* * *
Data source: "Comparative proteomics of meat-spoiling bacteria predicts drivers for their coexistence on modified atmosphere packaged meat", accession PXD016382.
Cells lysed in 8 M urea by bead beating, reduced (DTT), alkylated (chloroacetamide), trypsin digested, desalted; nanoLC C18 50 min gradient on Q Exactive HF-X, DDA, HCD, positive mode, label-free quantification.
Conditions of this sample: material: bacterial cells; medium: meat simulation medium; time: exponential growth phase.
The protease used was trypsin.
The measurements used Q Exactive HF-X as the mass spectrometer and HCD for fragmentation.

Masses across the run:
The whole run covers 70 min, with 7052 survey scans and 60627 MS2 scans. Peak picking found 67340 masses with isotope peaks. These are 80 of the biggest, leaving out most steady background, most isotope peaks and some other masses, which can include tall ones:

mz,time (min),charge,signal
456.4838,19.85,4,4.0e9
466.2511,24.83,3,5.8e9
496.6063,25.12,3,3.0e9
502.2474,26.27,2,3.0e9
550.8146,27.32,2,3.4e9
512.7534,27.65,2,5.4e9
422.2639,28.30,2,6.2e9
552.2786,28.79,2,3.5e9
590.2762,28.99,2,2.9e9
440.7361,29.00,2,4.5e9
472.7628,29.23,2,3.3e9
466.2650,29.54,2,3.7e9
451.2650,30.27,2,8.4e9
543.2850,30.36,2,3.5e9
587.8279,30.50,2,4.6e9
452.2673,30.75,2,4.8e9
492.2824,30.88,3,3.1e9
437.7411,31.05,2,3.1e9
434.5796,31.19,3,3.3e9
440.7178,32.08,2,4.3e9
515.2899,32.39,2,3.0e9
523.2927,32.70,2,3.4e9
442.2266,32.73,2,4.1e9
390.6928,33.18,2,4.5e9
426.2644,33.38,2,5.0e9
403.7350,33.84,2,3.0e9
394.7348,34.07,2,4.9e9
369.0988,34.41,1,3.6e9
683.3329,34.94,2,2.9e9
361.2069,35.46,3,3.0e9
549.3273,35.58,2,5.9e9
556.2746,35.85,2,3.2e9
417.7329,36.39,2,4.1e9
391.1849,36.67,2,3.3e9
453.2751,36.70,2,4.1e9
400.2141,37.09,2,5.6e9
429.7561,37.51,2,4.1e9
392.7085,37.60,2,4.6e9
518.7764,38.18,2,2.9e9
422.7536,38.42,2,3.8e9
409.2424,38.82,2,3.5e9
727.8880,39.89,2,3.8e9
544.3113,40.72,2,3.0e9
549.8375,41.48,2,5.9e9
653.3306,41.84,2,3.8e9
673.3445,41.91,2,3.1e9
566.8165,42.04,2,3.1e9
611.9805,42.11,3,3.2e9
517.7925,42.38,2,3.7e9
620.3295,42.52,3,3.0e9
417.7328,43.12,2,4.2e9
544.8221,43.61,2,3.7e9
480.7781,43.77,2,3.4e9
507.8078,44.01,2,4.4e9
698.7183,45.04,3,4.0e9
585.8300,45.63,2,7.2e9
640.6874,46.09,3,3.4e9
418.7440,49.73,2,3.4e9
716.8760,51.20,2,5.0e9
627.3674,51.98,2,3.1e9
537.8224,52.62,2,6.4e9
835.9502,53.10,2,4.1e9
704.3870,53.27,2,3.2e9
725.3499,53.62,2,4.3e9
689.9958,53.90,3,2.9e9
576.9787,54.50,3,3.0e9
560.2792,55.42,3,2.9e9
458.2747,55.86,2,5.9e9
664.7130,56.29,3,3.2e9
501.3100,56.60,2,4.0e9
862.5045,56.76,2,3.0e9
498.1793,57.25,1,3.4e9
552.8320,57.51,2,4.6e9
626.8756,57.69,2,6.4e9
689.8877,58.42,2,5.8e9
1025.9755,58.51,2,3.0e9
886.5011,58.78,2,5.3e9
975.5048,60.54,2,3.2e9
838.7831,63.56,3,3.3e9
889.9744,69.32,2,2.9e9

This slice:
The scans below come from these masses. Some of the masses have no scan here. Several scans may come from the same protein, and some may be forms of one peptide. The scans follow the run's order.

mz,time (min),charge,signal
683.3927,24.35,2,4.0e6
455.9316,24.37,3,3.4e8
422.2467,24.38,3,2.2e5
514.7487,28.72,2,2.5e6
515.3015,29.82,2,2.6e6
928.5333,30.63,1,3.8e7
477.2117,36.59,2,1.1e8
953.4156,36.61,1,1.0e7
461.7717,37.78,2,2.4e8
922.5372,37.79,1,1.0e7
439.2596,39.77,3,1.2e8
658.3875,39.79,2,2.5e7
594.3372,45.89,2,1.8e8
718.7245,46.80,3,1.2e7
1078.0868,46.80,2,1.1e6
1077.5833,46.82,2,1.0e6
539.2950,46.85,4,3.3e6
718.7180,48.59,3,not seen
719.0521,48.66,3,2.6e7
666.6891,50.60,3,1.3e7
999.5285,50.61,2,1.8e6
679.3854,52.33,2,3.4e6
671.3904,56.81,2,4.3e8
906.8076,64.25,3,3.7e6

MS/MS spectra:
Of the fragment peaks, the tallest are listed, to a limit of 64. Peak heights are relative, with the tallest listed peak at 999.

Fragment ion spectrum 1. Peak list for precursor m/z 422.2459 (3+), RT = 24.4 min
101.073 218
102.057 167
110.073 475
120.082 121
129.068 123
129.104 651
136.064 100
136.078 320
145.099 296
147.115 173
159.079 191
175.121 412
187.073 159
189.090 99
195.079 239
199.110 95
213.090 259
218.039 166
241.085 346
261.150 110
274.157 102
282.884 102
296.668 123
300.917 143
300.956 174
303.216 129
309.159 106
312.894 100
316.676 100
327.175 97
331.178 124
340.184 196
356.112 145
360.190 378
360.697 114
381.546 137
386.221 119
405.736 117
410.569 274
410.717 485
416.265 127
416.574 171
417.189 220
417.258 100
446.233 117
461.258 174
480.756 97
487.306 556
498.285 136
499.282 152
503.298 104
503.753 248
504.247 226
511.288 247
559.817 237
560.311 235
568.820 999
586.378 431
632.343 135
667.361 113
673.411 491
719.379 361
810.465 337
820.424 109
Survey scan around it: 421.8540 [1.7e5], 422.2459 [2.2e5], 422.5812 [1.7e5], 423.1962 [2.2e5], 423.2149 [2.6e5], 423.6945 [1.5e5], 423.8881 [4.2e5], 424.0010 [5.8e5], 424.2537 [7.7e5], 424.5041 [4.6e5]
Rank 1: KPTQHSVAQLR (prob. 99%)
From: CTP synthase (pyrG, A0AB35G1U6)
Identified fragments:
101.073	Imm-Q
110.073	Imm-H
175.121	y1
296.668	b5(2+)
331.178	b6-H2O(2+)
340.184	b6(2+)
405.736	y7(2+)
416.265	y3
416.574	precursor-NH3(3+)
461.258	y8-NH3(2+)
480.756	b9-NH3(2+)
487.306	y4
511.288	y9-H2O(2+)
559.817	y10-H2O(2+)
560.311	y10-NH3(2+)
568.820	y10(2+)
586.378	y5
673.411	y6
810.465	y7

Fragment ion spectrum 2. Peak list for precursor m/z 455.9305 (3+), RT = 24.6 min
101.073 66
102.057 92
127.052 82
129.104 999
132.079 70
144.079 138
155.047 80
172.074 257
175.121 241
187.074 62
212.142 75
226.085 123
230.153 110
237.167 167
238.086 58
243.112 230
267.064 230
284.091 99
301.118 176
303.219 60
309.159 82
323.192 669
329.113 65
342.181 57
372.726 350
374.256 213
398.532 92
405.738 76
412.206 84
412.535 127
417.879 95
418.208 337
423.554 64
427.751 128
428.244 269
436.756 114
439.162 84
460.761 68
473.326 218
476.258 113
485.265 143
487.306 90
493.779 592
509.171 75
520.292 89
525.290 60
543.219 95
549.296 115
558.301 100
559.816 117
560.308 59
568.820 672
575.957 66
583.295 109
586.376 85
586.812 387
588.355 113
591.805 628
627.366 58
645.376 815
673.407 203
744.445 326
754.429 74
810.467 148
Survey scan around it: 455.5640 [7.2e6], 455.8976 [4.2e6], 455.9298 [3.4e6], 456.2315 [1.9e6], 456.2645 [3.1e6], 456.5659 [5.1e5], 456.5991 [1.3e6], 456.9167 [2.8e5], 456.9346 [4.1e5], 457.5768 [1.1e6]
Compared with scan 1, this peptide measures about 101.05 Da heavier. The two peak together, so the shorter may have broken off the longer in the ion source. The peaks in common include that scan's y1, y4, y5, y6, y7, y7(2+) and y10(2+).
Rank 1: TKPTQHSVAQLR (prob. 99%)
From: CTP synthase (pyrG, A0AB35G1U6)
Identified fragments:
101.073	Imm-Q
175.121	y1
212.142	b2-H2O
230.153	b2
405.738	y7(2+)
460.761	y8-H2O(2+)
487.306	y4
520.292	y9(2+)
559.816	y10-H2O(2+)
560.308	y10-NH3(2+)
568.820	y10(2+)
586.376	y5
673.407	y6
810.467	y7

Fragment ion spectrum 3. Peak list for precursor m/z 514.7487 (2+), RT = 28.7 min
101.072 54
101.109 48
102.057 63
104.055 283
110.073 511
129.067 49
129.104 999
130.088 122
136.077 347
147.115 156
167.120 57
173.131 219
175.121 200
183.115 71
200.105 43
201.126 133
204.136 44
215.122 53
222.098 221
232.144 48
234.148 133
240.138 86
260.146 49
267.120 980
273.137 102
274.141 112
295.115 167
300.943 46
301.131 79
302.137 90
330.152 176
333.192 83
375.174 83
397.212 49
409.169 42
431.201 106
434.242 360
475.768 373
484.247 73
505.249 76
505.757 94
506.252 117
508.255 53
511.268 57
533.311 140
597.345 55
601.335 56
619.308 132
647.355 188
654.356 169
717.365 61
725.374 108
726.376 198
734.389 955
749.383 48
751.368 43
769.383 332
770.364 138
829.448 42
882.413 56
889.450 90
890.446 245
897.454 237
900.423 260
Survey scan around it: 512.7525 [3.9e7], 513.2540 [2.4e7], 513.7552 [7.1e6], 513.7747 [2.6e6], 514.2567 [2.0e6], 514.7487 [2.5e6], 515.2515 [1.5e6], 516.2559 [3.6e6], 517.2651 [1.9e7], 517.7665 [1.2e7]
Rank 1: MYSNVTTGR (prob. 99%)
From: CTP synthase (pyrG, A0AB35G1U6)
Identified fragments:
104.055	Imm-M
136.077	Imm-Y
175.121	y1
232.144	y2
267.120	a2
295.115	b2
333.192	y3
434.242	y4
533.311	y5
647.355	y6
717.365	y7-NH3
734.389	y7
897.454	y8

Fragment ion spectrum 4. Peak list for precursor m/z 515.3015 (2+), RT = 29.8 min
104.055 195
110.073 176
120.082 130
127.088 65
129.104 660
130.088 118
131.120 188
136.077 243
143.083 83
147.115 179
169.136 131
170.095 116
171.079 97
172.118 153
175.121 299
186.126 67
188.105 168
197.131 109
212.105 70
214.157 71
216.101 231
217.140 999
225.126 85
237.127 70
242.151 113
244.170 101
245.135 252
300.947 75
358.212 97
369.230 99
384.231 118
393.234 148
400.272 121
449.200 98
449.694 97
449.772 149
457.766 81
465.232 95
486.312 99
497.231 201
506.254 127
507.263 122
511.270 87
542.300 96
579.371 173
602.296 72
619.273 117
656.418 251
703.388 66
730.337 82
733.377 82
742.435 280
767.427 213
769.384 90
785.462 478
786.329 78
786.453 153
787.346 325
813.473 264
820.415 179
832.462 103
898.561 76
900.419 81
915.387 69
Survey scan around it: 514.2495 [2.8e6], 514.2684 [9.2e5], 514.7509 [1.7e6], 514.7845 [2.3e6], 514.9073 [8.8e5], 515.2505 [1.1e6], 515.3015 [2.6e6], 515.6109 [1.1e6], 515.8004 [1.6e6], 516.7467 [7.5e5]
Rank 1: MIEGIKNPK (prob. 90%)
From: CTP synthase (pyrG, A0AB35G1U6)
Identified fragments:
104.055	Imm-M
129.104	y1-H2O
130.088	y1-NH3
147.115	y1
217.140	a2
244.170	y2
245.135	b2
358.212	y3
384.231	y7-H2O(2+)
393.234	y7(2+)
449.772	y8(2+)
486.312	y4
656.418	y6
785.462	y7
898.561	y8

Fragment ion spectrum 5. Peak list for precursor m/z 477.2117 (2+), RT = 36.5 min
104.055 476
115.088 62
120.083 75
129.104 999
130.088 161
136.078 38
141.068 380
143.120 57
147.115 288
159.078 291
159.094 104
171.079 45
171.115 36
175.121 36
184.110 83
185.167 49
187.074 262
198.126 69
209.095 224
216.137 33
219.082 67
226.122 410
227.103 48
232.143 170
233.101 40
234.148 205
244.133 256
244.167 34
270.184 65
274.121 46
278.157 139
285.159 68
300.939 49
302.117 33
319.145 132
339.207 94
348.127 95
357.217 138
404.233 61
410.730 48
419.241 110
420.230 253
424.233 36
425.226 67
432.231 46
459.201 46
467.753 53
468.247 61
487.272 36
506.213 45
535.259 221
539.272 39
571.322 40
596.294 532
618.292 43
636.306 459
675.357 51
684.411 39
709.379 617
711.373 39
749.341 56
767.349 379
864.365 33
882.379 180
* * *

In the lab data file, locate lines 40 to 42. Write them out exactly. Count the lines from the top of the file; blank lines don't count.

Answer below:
556.2746,35.85,2,3.2e9
417.7329,36.39,2,4.1e9
391.1849,36.67,2,3.3e9